The Olympic city has a dog problem. Thousands of stray canines wander the streets and suburbs of Sochi.
They can be seen loping through the recently completed parks and housing developments that have sprung up around what was once a sleepy Black Sea resort.
In the countdown to the Winter Games, Russian animal rights activists have accused city authorities of ramping up a campaign to exterminate street dogs through the use of poison.
Yulia Krasova says she witnessed the long, agonizing death of a street dog when she walked out of a movie theater in Sochi two weeks ago.
"At first I thought someone beat the dog," she recalled. "The dog jumped up and started running around in circles. Then she fell down and started spitting up ... I called the veterinarian. He said there is a 100% guarantee the dog was poisoned."
Krasova filmed the dying dog with her cell phone. So did Irina Gutnik, another Sochi resident.
Gutnik said she encountered a dog convulsing and barking in fear and pain in Sochi's Bitka neighborhood in December.
"They always poison the street dogs here," Krasova said. "But in December it got terrible ... they began poisoning the animals terribly before the Olympics."
Reports of the widespread culling of animals have put city and Olympic officials on the defensive.
"All stray dogs that are found on the Olympic Park are collected by a professional veterinary contractor for the well-being of the people on the Park and the animals themselves," the Sochi 2014 Organizing Committee said in a statement this week.
"All healthy animals are released following their health check."
Vladimir Makarenko, the head of the administration for Sochi's Hostinski district, said volunteers were welcome to take stray dogs to a brand new shelter recently opened on the outskirts of the city.
But the announcement of new government-backed shelter was met with deep distrust by members of the grassroots network of animal rights activists in Sochi.
"Over the last couple of days, when this uproar began, they built this new shelter just for the media," said Vlada Provotorova, a dentist who built her own make-shift shelter to protect dogs from extermination.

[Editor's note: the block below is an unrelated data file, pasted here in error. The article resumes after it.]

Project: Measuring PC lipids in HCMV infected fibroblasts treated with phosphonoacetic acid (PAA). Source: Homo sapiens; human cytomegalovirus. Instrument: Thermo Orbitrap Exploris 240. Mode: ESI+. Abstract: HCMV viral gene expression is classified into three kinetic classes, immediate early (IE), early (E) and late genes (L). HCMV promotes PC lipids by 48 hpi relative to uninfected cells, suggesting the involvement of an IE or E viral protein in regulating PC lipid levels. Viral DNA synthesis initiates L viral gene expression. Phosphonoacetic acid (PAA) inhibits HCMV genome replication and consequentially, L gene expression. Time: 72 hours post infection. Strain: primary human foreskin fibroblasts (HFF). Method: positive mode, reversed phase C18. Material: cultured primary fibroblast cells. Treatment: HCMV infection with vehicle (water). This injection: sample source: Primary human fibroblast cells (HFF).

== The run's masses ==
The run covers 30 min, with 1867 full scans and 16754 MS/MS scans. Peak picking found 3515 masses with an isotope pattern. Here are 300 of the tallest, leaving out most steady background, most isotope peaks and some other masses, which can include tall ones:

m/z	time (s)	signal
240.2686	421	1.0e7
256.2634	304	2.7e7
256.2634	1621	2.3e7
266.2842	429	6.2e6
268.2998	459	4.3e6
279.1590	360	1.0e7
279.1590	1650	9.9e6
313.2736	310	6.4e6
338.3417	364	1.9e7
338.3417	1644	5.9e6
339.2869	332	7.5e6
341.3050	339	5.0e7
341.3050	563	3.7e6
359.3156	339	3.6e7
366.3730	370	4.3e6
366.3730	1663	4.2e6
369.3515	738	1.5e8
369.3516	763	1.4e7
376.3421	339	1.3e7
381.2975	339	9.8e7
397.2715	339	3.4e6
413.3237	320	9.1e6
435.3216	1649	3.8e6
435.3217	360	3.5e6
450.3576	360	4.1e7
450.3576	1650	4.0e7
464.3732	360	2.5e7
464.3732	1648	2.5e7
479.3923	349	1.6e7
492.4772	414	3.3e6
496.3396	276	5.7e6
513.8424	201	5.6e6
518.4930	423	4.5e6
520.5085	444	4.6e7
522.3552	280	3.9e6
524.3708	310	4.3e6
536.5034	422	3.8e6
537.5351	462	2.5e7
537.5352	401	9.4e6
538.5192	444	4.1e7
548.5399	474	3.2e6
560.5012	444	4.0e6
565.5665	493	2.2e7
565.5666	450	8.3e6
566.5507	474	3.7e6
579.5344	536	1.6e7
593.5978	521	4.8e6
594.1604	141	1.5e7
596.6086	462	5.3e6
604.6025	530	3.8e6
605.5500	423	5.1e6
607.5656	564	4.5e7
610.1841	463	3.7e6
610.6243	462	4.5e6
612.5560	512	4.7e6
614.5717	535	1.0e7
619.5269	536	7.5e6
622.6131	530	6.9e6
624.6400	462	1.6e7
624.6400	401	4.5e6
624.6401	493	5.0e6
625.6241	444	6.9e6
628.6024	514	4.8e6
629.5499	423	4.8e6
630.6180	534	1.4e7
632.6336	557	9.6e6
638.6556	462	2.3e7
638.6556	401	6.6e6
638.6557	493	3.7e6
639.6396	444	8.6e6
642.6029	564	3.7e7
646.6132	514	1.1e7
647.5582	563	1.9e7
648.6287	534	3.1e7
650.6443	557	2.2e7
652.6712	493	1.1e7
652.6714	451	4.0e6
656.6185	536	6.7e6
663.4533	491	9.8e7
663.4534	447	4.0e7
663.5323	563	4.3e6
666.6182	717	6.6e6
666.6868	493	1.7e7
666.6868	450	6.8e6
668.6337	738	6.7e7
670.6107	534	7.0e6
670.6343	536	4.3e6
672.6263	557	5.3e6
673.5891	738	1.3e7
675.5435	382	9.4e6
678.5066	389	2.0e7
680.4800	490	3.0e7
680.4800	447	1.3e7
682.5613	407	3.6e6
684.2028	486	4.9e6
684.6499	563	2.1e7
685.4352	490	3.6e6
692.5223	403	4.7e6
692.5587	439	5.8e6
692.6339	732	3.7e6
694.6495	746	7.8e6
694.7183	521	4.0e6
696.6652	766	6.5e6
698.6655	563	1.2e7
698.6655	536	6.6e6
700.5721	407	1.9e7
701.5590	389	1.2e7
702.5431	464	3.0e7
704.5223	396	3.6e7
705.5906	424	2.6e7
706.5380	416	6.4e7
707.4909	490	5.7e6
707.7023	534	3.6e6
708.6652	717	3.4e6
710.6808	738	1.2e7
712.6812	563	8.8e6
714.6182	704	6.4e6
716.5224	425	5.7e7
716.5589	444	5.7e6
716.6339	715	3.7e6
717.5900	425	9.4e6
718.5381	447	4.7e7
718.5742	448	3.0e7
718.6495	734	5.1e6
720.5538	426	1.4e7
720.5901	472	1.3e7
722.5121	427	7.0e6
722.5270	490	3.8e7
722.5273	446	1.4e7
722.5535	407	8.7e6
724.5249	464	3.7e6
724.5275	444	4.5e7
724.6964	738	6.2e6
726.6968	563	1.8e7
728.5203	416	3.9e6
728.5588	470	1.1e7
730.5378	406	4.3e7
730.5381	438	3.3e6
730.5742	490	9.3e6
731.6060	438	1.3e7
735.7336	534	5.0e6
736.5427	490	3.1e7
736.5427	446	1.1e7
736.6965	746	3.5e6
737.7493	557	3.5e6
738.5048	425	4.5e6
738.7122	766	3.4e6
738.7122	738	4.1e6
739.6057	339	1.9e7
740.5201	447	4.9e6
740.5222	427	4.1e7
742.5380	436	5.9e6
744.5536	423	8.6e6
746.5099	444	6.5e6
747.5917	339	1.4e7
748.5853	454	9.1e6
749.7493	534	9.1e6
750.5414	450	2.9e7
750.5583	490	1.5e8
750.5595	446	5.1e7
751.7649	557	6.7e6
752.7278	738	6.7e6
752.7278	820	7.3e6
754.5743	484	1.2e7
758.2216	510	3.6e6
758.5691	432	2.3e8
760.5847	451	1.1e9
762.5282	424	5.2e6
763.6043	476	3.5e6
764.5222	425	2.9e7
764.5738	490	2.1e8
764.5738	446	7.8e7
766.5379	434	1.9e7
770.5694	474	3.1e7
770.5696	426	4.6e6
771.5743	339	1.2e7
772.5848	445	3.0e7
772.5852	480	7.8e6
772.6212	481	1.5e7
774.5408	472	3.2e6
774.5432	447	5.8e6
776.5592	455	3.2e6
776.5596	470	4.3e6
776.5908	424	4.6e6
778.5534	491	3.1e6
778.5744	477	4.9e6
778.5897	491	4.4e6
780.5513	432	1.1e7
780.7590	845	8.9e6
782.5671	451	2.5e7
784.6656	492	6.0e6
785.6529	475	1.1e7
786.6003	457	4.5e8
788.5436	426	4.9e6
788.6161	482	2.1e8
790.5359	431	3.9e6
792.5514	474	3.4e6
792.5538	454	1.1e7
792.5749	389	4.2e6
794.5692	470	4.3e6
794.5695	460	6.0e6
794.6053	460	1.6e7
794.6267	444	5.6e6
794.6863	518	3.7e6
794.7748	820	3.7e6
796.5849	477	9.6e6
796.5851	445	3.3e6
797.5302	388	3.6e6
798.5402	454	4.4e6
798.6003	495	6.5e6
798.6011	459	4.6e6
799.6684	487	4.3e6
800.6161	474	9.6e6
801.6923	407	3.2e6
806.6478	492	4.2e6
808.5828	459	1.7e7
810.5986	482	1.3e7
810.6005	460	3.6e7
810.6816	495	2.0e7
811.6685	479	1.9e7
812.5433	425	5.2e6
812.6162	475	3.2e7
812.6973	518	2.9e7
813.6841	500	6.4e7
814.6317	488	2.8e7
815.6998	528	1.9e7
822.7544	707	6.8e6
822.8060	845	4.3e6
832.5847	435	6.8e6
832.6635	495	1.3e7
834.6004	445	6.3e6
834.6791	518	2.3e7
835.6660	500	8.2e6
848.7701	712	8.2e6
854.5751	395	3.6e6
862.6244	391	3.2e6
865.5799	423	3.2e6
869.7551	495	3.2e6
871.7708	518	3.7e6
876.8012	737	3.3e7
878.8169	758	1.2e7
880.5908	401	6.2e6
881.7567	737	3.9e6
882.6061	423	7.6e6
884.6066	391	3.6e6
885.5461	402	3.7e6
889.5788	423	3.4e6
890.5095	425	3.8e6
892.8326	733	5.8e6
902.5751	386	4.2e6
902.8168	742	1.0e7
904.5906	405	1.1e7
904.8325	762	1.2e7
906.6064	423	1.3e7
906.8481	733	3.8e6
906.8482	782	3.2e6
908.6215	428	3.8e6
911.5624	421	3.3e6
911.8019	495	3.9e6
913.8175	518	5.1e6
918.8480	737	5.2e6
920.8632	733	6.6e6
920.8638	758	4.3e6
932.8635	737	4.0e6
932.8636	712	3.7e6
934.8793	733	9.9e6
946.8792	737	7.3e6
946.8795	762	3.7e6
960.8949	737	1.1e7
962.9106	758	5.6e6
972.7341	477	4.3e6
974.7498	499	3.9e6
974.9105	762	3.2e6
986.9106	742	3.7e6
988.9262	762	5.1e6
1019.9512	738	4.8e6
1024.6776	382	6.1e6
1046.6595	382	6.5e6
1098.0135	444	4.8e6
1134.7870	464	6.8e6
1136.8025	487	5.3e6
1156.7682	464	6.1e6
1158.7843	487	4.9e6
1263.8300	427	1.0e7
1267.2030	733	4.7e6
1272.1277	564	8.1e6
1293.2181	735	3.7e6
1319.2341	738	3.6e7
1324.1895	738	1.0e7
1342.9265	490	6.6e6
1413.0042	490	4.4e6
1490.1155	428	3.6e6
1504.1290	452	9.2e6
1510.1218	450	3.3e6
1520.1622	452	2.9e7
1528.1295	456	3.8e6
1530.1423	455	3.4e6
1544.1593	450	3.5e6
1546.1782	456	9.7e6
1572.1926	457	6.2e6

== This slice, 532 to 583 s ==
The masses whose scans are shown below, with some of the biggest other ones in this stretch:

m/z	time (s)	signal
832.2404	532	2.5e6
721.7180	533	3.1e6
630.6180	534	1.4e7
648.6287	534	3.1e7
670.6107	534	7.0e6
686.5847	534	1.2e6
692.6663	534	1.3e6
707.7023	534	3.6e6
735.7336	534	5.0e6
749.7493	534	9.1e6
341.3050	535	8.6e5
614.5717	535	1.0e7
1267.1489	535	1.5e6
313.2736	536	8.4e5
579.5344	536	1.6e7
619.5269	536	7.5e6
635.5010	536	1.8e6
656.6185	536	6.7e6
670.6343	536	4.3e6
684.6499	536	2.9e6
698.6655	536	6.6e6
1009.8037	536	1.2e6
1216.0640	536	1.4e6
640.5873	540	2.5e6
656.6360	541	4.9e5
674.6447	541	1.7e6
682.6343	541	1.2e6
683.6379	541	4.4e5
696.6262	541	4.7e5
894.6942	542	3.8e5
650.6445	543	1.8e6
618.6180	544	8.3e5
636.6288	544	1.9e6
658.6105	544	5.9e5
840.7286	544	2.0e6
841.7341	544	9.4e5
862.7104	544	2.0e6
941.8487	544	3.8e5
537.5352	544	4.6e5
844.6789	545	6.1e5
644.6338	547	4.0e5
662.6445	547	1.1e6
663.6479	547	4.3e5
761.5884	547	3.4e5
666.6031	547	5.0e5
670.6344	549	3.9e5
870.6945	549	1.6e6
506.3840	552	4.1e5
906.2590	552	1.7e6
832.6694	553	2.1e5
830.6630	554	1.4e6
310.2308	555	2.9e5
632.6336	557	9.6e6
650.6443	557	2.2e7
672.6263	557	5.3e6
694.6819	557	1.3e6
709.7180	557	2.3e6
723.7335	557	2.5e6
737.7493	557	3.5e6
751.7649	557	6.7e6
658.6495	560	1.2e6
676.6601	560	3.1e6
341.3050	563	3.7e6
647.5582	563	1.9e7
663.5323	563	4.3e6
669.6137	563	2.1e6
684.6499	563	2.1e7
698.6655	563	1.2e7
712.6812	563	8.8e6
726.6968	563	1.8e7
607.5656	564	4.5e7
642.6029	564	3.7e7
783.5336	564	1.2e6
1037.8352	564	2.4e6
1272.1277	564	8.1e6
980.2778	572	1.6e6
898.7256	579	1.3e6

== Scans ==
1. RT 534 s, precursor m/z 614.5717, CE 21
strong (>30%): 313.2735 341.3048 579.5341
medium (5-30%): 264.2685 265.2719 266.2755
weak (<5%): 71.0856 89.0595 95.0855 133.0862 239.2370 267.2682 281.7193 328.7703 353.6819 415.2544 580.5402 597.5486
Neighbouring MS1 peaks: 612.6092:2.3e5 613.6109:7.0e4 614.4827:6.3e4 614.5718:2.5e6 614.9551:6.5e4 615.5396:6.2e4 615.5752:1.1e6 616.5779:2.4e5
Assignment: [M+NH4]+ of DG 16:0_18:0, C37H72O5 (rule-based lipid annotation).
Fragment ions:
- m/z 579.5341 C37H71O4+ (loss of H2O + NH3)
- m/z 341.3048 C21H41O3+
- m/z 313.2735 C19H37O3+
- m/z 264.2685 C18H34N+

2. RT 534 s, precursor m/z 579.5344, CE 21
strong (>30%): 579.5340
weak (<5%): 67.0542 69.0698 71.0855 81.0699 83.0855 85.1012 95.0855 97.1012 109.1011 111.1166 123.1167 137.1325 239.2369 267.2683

Animal rights activists in Sochi sent CNN photos of three recent contracts signed between the Sochi city government and Basia Services, a company headquartered in Rostov-on-Don.
In one of the documents, dated May 24, 2013, the city government agreed to pay the company 99,450 rubles [roughly $2,800] for the "trapping and gathering of neglected animals."
CNN made several attempts to speak by phone with executives at Basia Services.
Company representatives declined to respond to allegations their employees poisoned street animals.
As alarm grows among Russian dog lovers, some animal rights activists have taken matters into their own hands.
Last month, one Muscovite drove all the way to Sochi to pick up a van-load of street dogs that he then "evacuated" to the Russian capital. Video of the journey trip was posted on a Facebook page titled "Death in Sochi."
Meanwhile, Provotorova and several friends continue to donate time and money to feed, house and sterilize the dozen street dogs they placed in a small kennel they built on the outskirts of Sochi.
This week, the dogs barked and wagged their tails madly when Provotorova and several other volunteers arrived with fresh supplies of dog food.
"We are protecting them from Basia," said Provotorova said.
"I don't blame the Olympics," said Dina Filippova, as she scrubbed out the kennels with a mop. "We don't have a sterilization program, so there is a huge amount of stray dogs here and authorities try to control them. They can't."
Filippova, a lawyer living in Sochi, argued Russia needs new legislation for the protection and management of animals.
"In Russia, you can abuse animals and it's not a crime. You can buy and adopt an animal and release it on the street, it's not a crime," she said. "You have no legal obligation to sterilize your dog or cat."
Filippova and Provotorova both conceded that their families often accused them of being "crazy" about animals.
But one of their fellow volunteers had another explanation for why she devoted so much time to caring and feeding for homeless animals.
"At my age I prefer taking care of animals," said Valentina Slivat, who described herself as a "simple Soviet nurse" who worked at a hospital in Sochi.
A fluffy street dog named "Pushistik" followed Slivat constantly around the kennel, and periodically leaped into her arms.
"People have hands, legs, brains. But animals have been abandoned. We need to save them," the nurse said.